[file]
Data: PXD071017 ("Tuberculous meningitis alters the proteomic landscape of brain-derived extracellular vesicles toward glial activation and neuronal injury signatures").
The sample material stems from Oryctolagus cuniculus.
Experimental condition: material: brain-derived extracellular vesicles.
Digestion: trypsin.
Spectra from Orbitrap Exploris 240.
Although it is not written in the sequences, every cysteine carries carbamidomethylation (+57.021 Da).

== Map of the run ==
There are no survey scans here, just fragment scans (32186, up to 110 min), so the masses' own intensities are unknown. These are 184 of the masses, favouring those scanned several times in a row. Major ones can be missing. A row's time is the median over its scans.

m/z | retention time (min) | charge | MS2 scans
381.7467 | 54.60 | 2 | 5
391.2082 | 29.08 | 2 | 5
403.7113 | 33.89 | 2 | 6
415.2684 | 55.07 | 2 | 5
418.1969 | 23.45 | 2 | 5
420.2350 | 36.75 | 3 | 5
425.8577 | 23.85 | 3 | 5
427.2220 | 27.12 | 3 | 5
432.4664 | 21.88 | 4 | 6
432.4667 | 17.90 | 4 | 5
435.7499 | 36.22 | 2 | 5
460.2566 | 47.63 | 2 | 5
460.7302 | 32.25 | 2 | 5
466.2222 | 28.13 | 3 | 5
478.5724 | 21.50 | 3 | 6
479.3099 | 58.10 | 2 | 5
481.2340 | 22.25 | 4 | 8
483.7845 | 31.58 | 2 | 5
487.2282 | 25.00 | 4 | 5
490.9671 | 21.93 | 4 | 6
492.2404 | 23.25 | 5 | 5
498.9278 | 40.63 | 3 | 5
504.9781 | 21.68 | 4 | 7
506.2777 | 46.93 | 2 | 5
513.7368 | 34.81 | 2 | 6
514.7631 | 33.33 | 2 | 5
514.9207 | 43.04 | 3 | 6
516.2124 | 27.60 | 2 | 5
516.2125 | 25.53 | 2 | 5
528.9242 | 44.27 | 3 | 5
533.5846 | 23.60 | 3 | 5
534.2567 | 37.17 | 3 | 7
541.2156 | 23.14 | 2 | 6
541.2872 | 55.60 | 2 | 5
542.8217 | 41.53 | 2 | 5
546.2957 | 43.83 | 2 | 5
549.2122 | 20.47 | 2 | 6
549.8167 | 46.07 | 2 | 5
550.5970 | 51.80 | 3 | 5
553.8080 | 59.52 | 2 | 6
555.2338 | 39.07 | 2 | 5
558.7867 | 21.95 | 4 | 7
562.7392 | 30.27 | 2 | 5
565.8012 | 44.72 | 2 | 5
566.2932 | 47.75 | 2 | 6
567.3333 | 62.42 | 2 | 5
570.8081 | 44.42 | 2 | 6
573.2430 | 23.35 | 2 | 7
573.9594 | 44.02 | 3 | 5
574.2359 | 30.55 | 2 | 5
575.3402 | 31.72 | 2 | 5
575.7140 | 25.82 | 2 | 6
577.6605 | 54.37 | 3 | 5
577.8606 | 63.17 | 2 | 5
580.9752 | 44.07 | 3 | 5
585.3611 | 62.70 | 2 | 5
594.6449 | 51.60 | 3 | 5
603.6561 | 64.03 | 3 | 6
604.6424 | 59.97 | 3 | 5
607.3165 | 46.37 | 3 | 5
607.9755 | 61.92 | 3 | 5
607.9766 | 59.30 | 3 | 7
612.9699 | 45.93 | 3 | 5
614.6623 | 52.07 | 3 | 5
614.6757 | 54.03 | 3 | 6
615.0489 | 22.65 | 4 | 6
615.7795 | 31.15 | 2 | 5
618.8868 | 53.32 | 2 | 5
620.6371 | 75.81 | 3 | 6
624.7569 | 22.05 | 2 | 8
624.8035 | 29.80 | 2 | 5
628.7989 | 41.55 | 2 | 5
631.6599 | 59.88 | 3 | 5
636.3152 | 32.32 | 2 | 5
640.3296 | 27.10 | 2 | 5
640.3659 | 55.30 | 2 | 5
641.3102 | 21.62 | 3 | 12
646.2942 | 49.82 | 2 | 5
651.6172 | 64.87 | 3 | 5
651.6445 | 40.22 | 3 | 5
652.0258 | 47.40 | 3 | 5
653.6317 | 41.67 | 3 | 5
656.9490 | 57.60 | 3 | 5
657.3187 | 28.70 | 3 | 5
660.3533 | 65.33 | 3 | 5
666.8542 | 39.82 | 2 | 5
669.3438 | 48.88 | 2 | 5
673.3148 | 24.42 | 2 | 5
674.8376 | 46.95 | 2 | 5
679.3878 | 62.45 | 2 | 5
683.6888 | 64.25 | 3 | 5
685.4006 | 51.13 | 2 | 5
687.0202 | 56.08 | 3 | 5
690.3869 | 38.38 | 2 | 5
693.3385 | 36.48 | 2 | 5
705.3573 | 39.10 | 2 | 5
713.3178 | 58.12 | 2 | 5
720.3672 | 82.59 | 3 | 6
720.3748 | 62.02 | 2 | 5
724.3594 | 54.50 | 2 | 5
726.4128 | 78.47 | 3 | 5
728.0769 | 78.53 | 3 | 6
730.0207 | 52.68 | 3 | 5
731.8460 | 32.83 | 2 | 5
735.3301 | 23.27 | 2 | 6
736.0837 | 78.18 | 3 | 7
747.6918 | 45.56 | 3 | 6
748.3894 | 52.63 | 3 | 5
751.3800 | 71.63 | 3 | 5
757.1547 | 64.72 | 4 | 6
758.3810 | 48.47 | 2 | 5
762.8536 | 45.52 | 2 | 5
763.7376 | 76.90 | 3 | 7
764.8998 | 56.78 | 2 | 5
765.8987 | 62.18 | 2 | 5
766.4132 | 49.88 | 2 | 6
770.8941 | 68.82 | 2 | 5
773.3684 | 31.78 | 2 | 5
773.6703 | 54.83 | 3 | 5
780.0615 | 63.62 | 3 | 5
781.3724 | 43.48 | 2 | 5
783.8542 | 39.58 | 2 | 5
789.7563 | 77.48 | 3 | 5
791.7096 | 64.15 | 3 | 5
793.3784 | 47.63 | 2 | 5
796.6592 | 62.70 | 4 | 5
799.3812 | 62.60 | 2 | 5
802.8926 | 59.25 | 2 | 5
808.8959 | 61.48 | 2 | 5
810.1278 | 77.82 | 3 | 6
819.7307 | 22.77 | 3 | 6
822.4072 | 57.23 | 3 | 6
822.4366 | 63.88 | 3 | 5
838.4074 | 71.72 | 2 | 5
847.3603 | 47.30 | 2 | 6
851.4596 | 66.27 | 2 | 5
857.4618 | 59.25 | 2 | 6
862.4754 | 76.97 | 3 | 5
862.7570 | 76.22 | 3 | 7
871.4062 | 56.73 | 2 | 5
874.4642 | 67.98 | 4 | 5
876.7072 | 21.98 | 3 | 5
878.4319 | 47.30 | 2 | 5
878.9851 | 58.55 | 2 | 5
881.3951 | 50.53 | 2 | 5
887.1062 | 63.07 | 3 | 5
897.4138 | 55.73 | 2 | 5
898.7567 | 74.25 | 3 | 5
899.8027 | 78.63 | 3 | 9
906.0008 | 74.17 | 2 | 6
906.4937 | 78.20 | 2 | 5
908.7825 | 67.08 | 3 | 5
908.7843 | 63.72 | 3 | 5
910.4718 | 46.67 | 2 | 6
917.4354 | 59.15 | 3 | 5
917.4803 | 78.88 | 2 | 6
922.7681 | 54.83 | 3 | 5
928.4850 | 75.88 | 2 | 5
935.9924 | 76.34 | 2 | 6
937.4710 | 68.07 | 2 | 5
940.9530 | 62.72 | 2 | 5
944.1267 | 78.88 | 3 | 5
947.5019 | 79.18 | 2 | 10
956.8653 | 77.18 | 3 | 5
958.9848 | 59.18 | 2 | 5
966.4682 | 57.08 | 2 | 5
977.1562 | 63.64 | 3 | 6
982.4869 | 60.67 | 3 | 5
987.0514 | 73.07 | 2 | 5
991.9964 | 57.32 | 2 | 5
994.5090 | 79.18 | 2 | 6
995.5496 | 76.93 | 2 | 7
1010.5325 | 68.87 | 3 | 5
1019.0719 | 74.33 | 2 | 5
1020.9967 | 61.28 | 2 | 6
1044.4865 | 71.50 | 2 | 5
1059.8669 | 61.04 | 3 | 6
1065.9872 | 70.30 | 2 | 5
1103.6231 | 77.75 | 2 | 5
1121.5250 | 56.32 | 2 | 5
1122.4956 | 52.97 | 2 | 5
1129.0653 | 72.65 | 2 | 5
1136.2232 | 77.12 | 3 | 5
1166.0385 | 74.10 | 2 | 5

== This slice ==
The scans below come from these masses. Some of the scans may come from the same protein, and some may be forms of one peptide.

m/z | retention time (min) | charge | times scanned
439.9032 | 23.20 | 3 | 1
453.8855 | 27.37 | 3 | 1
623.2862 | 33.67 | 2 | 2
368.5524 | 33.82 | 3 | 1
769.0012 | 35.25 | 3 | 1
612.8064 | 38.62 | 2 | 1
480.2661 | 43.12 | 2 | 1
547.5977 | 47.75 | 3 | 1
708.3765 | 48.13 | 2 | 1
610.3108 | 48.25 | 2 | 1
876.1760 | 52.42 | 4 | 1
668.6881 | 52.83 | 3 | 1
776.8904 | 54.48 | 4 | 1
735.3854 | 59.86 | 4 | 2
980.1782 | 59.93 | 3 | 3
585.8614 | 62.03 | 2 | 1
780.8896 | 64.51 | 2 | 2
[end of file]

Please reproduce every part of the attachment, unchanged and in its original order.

Data: PXD071017 ("Tuberculous meningitis alters the proteomic landscape of brain-derived extracellular vesicles toward glial activation and neuronal injury signatures").
The sample material stems from Oryctolagus cuniculus.
Experimental condition: material: brain-derived extracellular vesicles.
Digestion: trypsin.
Spectra from Orbitrap Exploris 240.
Although it is not written in the sequences, every cysteine carries carbamidomethylation (+57.021 Da).

== Map of the run ==
There are no survey scans here, just fragment scans (32186, up to 110 min), so the masses' own intensities are unknown. These are 184 of the masses, favouring those scanned several times in a row. Major ones can be missing. A row's time is the median over its scans.

m/z | retention time (min) | charge | MS2 scans
381.7467 | 54.60 | 2 | 5
391.2082 | 29.08 | 2 | 5
403.7113 | 33.89 | 2 | 6
415.2684 | 55.07 | 2 | 5
418.1969 | 23.45 | 2 | 5
420.2350 | 36.75 | 3 | 5
425.8577 | 23.85 | 3 | 5
427.2220 | 27.12 | 3 | 5
432.4664 | 21.88 | 4 | 6
432.4667 | 17.90 | 4 | 5
435.7499 | 36.22 | 2 | 5
460.2566 | 47.63 | 2 | 5
460.7302 | 32.25 | 2 | 5
466.2222 | 28.13 | 3 | 5
478.5724 | 21.50 | 3 | 6
479.3099 | 58.10 | 2 | 5
481.2340 | 22.25 | 4 | 8
483.7845 | 31.58 | 2 | 5
487.2282 | 25.00 | 4 | 5
490.9671 | 21.93 | 4 | 6
492.2404 | 23.25 | 5 | 5
498.9278 | 40.63 | 3 | 5
504.9781 | 21.68 | 4 | 7
506.2777 | 46.93 | 2 | 5
513.7368 | 34.81 | 2 | 6
514.7631 | 33.33 | 2 | 5
514.9207 | 43.04 | 3 | 6
516.2124 | 27.60 | 2 | 5
516.2125 | 25.53 | 2 | 5
528.9242 | 44.27 | 3 | 5
533.5846 | 23.60 | 3 | 5
534.2567 | 37.17 | 3 | 7
541.2156 | 23.14 | 2 | 6
541.2872 | 55.60 | 2 | 5
542.8217 | 41.53 | 2 | 5
546.2957 | 43.83 | 2 | 5
549.2122 | 20.47 | 2 | 6
549.8167 | 46.07 | 2 | 5
550.5970 | 51.80 | 3 | 5
553.8080 | 59.52 | 2 | 6
555.2338 | 39.07 | 2 | 5
558.7867 | 21.95 | 4 | 7
562.7392 | 30.27 | 2 | 5
565.8012 | 44.72 | 2 | 5
566.2932 | 47.75 | 2 | 6
567.3333 | 62.42 | 2 | 5
570.8081 | 44.42 | 2 | 6
573.2430 | 23.35 | 2 | 7
573.9594 | 44.02 | 3 | 5
574.2359 | 30.55 | 2 | 5
575.3402 | 31.72 | 2 | 5
575.7140 | 25.82 | 2 | 6
577.6605 | 54.37 | 3 | 5
577.8606 | 63.17 | 2 | 5
580.9752 | 44.07 | 3 | 5
585.3611 | 62.70 | 2 | 5
594.6449 | 51.60 | 3 | 5
603.6561 | 64.03 | 3 | 6
604.6424 | 59.97 | 3 | 5
607.3165 | 46.37 | 3 | 5
607.9755 | 61.92 | 3 | 5
607.9766 | 59.30 | 3 | 7
612.9699 | 45.93 | 3 | 5
614.6623 | 52.07 | 3 | 5
614.6757 | 54.03 | 3 | 6
615.0489 | 22.65 | 4 | 6
615.7795 | 31.15 | 2 | 5
618.8868 | 53.32 | 2 | 5
620.6371 | 75.81 | 3 | 6
624.7569 | 22.05 | 2 | 8
624.8035 | 29.80 | 2 | 5
628.7989 | 41.55 | 2 | 5
631.6599 | 59.88 | 3 | 5
636.3152 | 32.32 | 2 | 5
640.3296 | 27.10 | 2 | 5
640.3659 | 55.30 | 2 | 5
641.3102 | 21.62 | 3 | 12
646.2942 | 49.82 | 2 | 5
651.6172 | 64.87 | 3 | 5
651.6445 | 40.22 | 3 | 5
652.0258 | 47.40 | 3 | 5
653.6317 | 41.67 | 3 | 5
656.9490 | 57.60 | 3 | 5
657.3187 | 28.70 | 3 | 5
660.3533 | 65.33 | 3 | 5
666.8542 | 39.82 | 2 | 5
669.3438 | 48.88 | 2 | 5
673.3148 | 24.42 | 2 | 5
674.8376 | 46.95 | 2 | 5
679.3878 | 62.45 | 2 | 5
683.6888 | 64.25 | 3 | 5
685.4006 | 51.13 | 2 | 5
687.0202 | 56.08 | 3 | 5
690.3869 | 38.38 | 2 | 5
693.3385 | 36.48 | 2 | 5
705.3573 | 39.10 | 2 | 5
713.3178 | 58.12 | 2 | 5
720.3672 | 82.59 | 3 | 6
720.3748 | 62.02 | 2 | 5
724.3594 | 54.50 | 2 | 5
726.4128 | 78.47 | 3 | 5
728.0769 | 78.53 | 3 | 6
730.0207 | 52.68 | 3 | 5
731.8460 | 32.83 | 2 | 5
735.3301 | 23.27 | 2 | 6
736.0837 | 78.18 | 3 | 7
747.6918 | 45.56 | 3 | 6
748.3894 | 52.63 | 3 | 5
751.3800 | 71.63 | 3 | 5
757.1547 | 64.72 | 4 | 6
758.3810 | 48.47 | 2 | 5
762.8536 | 45.52 | 2 | 5
763.7376 | 76.90 | 3 | 7
764.8998 | 56.78 | 2 | 5
765.8987 | 62.18 | 2 | 5
766.4132 | 49.88 | 2 | 6
770.8941 | 68.82 | 2 | 5
773.3684 | 31.78 | 2 | 5
773.6703 | 54.83 | 3 | 5
780.0615 | 63.62 | 3 | 5
781.3724 | 43.48 | 2 | 5
783.8542 | 39.58 | 2 | 5
789.7563 | 77.48 | 3 | 5
791.7096 | 64.15 | 3 | 5
793.3784 | 47.63 | 2 | 5
796.6592 | 62.70 | 4 | 5
799.3812 | 62.60 | 2 | 5
802.8926 | 59.25 | 2 | 5
808.8959 | 61.48 | 2 | 5
810.1278 | 77.82 | 3 | 6
819.7307 | 22.77 | 3 | 6
822.4072 | 57.23 | 3 | 6
822.4366 | 63.88 | 3 | 5
838.4074 | 71.72 | 2 | 5
847.3603 | 47.30 | 2 | 6
851.4596 | 66.27 | 2 | 5
857.4618 | 59.25 | 2 | 6
862.4754 | 76.97 | 3 | 5
862.7570 | 76.22 | 3 | 7
871.4062 | 56.73 | 2 | 5
874.4642 | 67.98 | 4 | 5
876.7072 | 21.98 | 3 | 5
878.4319 | 47.30 | 2 | 5
878.9851 | 58.55 | 2 | 5
881.3951 | 50.53 | 2 | 5
887.1062 | 63.07 | 3 | 5
897.4138 | 55.73 | 2 | 5
898.7567 | 74.25 | 3 | 5
899.8027 | 78.63 | 3 | 9
906.0008 | 74.17 | 2 | 6
906.4937 | 78.20 | 2 | 5
908.7825 | 67.08 | 3 | 5
908.7843 | 63.72 | 3 | 5
910.4718 | 46.67 | 2 | 6
917.4354 | 59.15 | 3 | 5
917.4803 | 78.88 | 2 | 6
922.7681 | 54.83 | 3 | 5
928.4850 | 75.88 | 2 | 5
935.9924 | 76.34 | 2 | 6
937.4710 | 68.07 | 2 | 5
940.9530 | 62.72 | 2 | 5
944.1267 | 78.88 | 3 | 5
947.5019 | 79.18 | 2 | 10
956.8653 | 77.18 | 3 | 5
958.9848 | 59.18 | 2 | 5
966.4682 | 57.08 | 2 | 5
977.1562 | 63.64 | 3 | 6
982.4869 | 60.67 | 3 | 5
987.0514 | 73.07 | 2 | 5
991.9964 | 57.32 | 2 | 5
994.5090 | 79.18 | 2 | 6
995.5496 | 76.93 | 2 | 7
1010.5325 | 68.87 | 3 | 5
1019.0719 | 74.33 | 2 | 5
1020.9967 | 61.28 | 2 | 6
1044.4865 | 71.50 | 2 | 5
1059.8669 | 61.04 | 3 | 6
1065.9872 | 70.30 | 2 | 5
1103.6231 | 77.75 | 2 | 5
1121.5250 | 56.32 | 2 | 5
1122.4956 | 52.97 | 2 | 5
1129.0653 | 72.65 | 2 | 5
1136.2232 | 77.12 | 3 | 5
1166.0385 | 74.10 | 2 | 5

== This slice ==
The scans below come from these masses. Some of the scans may come from the same protein, and some may be forms of one peptide.

m/z | retention time (min) | charge | times scanned
439.9032 | 23.20 | 3 | 1
453.8855 | 27.37 | 3 | 1
623.2862 | 33.67 | 2 | 2
368.5524 | 33.82 | 3 | 1
769.0012 | 35.25 | 3 | 1
612.8064 | 38.62 | 2 | 1
480.2661 | 43.12 | 2 | 1
547.5977 | 47.75 | 3 | 1
708.3765 | 48.13 | 2 | 1
610.3108 | 48.25 | 2 | 1
876.1760 | 52.42 | 4 | 1
668.6881 | 52.83 | 3 | 1
776.8904 | 54.48 | 4 | 1
735.3854 | 59.86 | 4 | 2
980.1782 | 59.93 | 3 | 3
585.8614 | 62.03 | 2 | 1
780.8896 | 64.51 | 2 | 2